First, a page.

What is the Vauxhall Adam? The Vauxhall Adam is a compact car that focusses on looks and image. Of course safety and handling have not been forgotten, but fun is paramount. This makes the Adam very different from other Vauxhalls, where practicality and build quality come first. A Vauxhall certainly may look good, but it shouldn't stand out from the crowd.
Instead, the Adam screams and shouts. Next to the other Vauxhalls the Adam isn't just daring, it's a bit daft. This is because of its many looks. The Adam can be executed in bright colours and many details can be personalised. Even the rims and key can be customised.
The cabin is basically as functional and well built as any other Vauxhall. The design is -of course- much more pronounced. The dashboard, the centre console, the door panels and the steering wheel can all be executed in the same colour as the bodywork of the car. Many panels can easily be replaced if a colour or pattern doesn't live up to expectations (or if a panel gets damaged).
The ceiling can be decorated with various patterns like a cloudy sky or a chequered flag. Even a starry night, consisting of sixty LEDs, is available. Although the LEDs aren't in the driver's vision, they do provide a warm glow from above which is very pleasurable.
The space in the front is ample, even tall drivers fit comfortably. The room in the rear is poor, even for a small car. The boot measures 170 litres, which is average. The threshold is very high, which makes loading and unloading not so easy.
To make the Adam affordable, a very special audio, communication and navigation system has been developed which is called "Intellilink". By using a smartphone (iPhone or Android) as the "brain", a lot of money can be saved. In fact Intellilink is just a pass-trough window. Instructions from the satnav running on the phone appear on the display of the car. Likewise, music stored in the phone sounds from the speakers of the car.
To increase the fun, a high-end audio system from Infinity is available. Judging by the modest price of this option, this is certainly worth the extra cost. Keep in mind that the sound quality isn't especially clear, yet Infinity is always willing to party. A word of warning: the boot space is cut in half by the accompanying subwoofer.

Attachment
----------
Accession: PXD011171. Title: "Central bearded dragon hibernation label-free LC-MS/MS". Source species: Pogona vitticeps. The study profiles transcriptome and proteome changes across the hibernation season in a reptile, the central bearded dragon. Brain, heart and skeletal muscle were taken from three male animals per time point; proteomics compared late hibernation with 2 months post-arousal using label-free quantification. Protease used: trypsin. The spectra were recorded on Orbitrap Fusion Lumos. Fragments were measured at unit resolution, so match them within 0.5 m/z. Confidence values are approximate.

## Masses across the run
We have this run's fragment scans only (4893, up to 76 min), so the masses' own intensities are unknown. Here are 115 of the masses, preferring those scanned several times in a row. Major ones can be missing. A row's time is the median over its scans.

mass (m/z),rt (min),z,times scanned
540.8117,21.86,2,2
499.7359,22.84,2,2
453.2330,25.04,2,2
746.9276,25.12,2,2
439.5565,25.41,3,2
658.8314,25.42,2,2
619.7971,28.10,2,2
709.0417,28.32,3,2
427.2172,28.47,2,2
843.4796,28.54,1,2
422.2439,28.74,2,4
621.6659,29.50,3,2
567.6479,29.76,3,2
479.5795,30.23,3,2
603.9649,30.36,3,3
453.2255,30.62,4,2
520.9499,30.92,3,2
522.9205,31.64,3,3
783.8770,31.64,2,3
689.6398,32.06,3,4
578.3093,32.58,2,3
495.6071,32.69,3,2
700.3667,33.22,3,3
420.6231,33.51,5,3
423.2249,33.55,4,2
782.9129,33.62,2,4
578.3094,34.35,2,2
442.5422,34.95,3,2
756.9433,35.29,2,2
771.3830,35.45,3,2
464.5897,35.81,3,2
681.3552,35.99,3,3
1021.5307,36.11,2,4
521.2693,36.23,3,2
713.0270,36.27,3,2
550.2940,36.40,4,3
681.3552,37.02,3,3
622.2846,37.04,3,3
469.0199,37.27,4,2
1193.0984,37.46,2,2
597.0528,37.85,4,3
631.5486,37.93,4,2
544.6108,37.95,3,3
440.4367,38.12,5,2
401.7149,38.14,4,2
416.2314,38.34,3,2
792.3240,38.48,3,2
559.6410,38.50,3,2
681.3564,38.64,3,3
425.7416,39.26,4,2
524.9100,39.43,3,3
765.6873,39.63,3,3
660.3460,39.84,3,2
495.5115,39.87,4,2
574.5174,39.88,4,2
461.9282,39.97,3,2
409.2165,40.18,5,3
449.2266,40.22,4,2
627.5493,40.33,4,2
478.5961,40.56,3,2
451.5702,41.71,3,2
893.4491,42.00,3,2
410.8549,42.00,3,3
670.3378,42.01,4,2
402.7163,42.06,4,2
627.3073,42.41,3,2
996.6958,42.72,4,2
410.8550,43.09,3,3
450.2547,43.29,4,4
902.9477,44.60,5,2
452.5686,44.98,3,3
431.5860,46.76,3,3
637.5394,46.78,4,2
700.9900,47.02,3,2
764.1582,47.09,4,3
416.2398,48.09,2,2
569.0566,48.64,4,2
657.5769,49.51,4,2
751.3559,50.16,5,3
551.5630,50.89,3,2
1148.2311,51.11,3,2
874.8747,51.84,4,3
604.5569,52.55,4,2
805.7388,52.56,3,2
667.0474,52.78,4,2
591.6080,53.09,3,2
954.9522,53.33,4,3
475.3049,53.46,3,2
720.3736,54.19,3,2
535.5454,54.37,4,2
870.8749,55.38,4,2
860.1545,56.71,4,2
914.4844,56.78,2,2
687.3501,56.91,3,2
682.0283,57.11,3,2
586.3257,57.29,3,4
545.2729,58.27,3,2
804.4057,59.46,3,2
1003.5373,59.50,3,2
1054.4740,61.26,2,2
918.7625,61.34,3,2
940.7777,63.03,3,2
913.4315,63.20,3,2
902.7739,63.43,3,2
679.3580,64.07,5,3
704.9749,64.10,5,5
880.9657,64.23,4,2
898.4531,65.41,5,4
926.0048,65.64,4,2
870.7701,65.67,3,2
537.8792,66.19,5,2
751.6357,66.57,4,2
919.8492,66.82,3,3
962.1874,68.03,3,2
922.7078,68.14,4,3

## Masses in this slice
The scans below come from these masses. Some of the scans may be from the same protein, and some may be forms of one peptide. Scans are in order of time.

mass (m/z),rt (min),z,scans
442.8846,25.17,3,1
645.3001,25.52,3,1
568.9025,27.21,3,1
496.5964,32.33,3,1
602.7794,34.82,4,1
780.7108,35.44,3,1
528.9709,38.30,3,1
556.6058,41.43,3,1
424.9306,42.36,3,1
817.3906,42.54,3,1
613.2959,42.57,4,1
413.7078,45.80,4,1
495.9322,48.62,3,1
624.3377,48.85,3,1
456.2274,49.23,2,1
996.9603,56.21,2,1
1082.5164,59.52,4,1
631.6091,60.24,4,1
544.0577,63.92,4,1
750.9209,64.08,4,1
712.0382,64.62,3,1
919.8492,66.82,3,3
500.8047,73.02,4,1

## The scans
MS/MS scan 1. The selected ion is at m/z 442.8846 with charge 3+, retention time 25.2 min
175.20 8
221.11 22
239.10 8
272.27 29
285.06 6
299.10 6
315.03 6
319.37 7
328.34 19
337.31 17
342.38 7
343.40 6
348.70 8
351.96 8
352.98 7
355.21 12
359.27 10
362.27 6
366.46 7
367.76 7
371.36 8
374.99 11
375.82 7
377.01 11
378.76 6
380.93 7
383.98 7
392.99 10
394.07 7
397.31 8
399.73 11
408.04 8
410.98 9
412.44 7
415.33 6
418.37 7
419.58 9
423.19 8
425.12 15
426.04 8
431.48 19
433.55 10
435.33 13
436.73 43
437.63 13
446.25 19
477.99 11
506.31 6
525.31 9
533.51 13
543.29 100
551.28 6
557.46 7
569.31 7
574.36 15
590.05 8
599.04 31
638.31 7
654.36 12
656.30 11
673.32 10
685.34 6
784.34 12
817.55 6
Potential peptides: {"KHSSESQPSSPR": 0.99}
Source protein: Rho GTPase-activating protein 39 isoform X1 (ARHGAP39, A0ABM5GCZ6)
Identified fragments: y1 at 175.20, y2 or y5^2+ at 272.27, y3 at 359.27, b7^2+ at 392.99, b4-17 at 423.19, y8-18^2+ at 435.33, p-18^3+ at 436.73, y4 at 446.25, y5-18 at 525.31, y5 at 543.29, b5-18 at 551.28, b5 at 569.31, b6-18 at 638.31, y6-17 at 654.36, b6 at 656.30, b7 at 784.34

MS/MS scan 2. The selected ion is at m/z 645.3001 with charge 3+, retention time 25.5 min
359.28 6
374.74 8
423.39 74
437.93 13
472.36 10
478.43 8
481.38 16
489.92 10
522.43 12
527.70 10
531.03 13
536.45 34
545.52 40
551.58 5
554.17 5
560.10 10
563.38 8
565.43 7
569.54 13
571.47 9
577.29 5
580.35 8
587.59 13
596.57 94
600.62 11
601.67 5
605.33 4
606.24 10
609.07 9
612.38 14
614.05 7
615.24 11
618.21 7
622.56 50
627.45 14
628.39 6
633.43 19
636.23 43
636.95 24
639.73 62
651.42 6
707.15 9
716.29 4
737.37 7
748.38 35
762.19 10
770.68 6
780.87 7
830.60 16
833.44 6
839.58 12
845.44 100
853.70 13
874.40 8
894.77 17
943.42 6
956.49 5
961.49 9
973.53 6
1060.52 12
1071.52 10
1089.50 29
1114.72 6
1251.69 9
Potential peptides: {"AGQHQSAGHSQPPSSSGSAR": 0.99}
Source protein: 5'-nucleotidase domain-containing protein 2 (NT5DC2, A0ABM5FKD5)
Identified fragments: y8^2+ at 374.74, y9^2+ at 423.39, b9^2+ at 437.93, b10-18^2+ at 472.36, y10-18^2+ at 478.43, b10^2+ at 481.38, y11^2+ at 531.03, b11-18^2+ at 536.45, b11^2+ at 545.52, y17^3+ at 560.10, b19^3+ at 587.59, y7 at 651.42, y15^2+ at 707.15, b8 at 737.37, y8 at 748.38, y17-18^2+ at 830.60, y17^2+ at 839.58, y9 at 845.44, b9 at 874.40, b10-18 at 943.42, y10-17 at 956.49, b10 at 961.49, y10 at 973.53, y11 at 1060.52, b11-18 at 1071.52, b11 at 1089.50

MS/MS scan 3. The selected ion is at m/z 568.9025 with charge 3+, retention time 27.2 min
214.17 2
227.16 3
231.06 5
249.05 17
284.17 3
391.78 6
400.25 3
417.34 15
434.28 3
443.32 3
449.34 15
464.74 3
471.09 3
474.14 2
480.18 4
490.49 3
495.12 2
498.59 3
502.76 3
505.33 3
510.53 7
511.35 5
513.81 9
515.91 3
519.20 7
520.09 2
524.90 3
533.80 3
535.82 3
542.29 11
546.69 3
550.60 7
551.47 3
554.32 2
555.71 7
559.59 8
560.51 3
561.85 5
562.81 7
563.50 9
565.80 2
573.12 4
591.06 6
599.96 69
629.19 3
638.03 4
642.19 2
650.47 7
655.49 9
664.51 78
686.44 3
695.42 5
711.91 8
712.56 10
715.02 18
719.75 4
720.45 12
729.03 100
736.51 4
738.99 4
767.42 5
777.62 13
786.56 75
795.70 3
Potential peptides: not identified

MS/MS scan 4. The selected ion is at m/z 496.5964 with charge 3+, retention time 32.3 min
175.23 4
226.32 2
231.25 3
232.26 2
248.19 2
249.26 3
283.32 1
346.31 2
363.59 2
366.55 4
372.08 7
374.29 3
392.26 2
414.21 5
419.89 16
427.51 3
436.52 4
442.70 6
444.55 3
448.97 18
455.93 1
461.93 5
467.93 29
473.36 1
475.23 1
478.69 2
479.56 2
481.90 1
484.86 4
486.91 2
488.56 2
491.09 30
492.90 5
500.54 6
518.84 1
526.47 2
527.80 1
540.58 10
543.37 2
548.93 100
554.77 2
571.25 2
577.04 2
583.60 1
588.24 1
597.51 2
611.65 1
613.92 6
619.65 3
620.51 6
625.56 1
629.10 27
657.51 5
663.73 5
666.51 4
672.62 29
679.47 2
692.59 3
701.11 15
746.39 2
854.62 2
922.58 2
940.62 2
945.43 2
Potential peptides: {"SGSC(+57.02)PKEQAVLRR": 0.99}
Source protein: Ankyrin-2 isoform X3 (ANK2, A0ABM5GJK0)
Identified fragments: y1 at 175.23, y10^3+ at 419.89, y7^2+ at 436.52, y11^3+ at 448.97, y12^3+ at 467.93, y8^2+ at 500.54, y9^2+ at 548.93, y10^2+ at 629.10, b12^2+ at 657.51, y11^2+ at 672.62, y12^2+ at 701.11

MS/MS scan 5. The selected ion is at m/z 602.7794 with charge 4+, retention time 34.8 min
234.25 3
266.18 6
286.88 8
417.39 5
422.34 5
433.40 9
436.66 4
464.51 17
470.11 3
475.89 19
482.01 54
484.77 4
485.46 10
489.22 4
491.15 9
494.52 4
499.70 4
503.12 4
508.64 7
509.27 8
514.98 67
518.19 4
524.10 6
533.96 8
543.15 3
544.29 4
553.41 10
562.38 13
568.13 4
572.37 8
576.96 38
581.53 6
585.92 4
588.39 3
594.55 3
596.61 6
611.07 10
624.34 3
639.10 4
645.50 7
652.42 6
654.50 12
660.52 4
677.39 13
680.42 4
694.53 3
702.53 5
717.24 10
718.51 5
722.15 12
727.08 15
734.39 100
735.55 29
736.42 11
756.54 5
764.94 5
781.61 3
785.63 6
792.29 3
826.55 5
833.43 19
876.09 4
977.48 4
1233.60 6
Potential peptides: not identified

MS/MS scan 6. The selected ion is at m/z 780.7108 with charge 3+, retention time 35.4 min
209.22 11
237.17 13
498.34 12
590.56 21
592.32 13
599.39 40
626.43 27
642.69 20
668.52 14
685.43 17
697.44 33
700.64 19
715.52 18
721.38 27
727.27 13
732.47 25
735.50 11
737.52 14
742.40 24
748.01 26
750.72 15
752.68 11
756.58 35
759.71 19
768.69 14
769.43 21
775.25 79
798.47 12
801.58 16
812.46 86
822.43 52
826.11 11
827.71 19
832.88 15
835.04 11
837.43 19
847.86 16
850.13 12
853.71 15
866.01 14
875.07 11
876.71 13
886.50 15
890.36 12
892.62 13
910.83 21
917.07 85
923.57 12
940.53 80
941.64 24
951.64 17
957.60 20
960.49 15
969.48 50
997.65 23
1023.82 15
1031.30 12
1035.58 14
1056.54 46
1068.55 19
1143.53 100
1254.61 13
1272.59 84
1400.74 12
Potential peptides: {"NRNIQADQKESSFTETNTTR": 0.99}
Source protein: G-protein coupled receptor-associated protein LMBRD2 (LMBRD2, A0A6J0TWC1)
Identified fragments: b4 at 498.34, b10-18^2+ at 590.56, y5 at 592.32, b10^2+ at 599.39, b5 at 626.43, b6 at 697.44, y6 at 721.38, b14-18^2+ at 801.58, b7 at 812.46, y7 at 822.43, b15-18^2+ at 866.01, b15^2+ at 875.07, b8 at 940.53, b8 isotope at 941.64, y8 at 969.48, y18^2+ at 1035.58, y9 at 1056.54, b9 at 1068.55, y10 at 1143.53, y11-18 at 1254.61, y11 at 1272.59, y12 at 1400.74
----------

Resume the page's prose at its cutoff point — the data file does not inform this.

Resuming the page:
Those who prefer not to park the 3.7-metre-long Adam, can opt for a fully-automatic parking assist. The Adam will turn the wheel and park the car, the driver only needs to operate the accelerator and the brake as instructed by the computer. In city traffic "Blind Spot Alert" alerts the driver that another vehicle is in the blindspot of the wing mirrors.
The Adam is also available with "FlexFix": a bicycle carrier which is integrated in the rear bumper. Just like a drawer, the carrier slides in and out of the car, making mounting and unmounting or a carrier obsolete.
While there's a huge number of possibilities to customise the looks of the car, there's a surprisingly small number of engines available. At this moment there's a choice of just three engines, which vary from 70 to 100 PS. Neither a diesel engine nor an automatic gearbox is available.
For this drive the 87 PS strong 1.4 litre petrol engine, which is also available in many other Vauxhalls, was tested. By using an existing engine, once again the price of the Adam could be reduced. And since the 1.4 litre power train has been around for a long time, all the bugs have been ironed out. Yet there is a downside to using an existing engine: the character of the engine doesn't match the promising look of the Adam.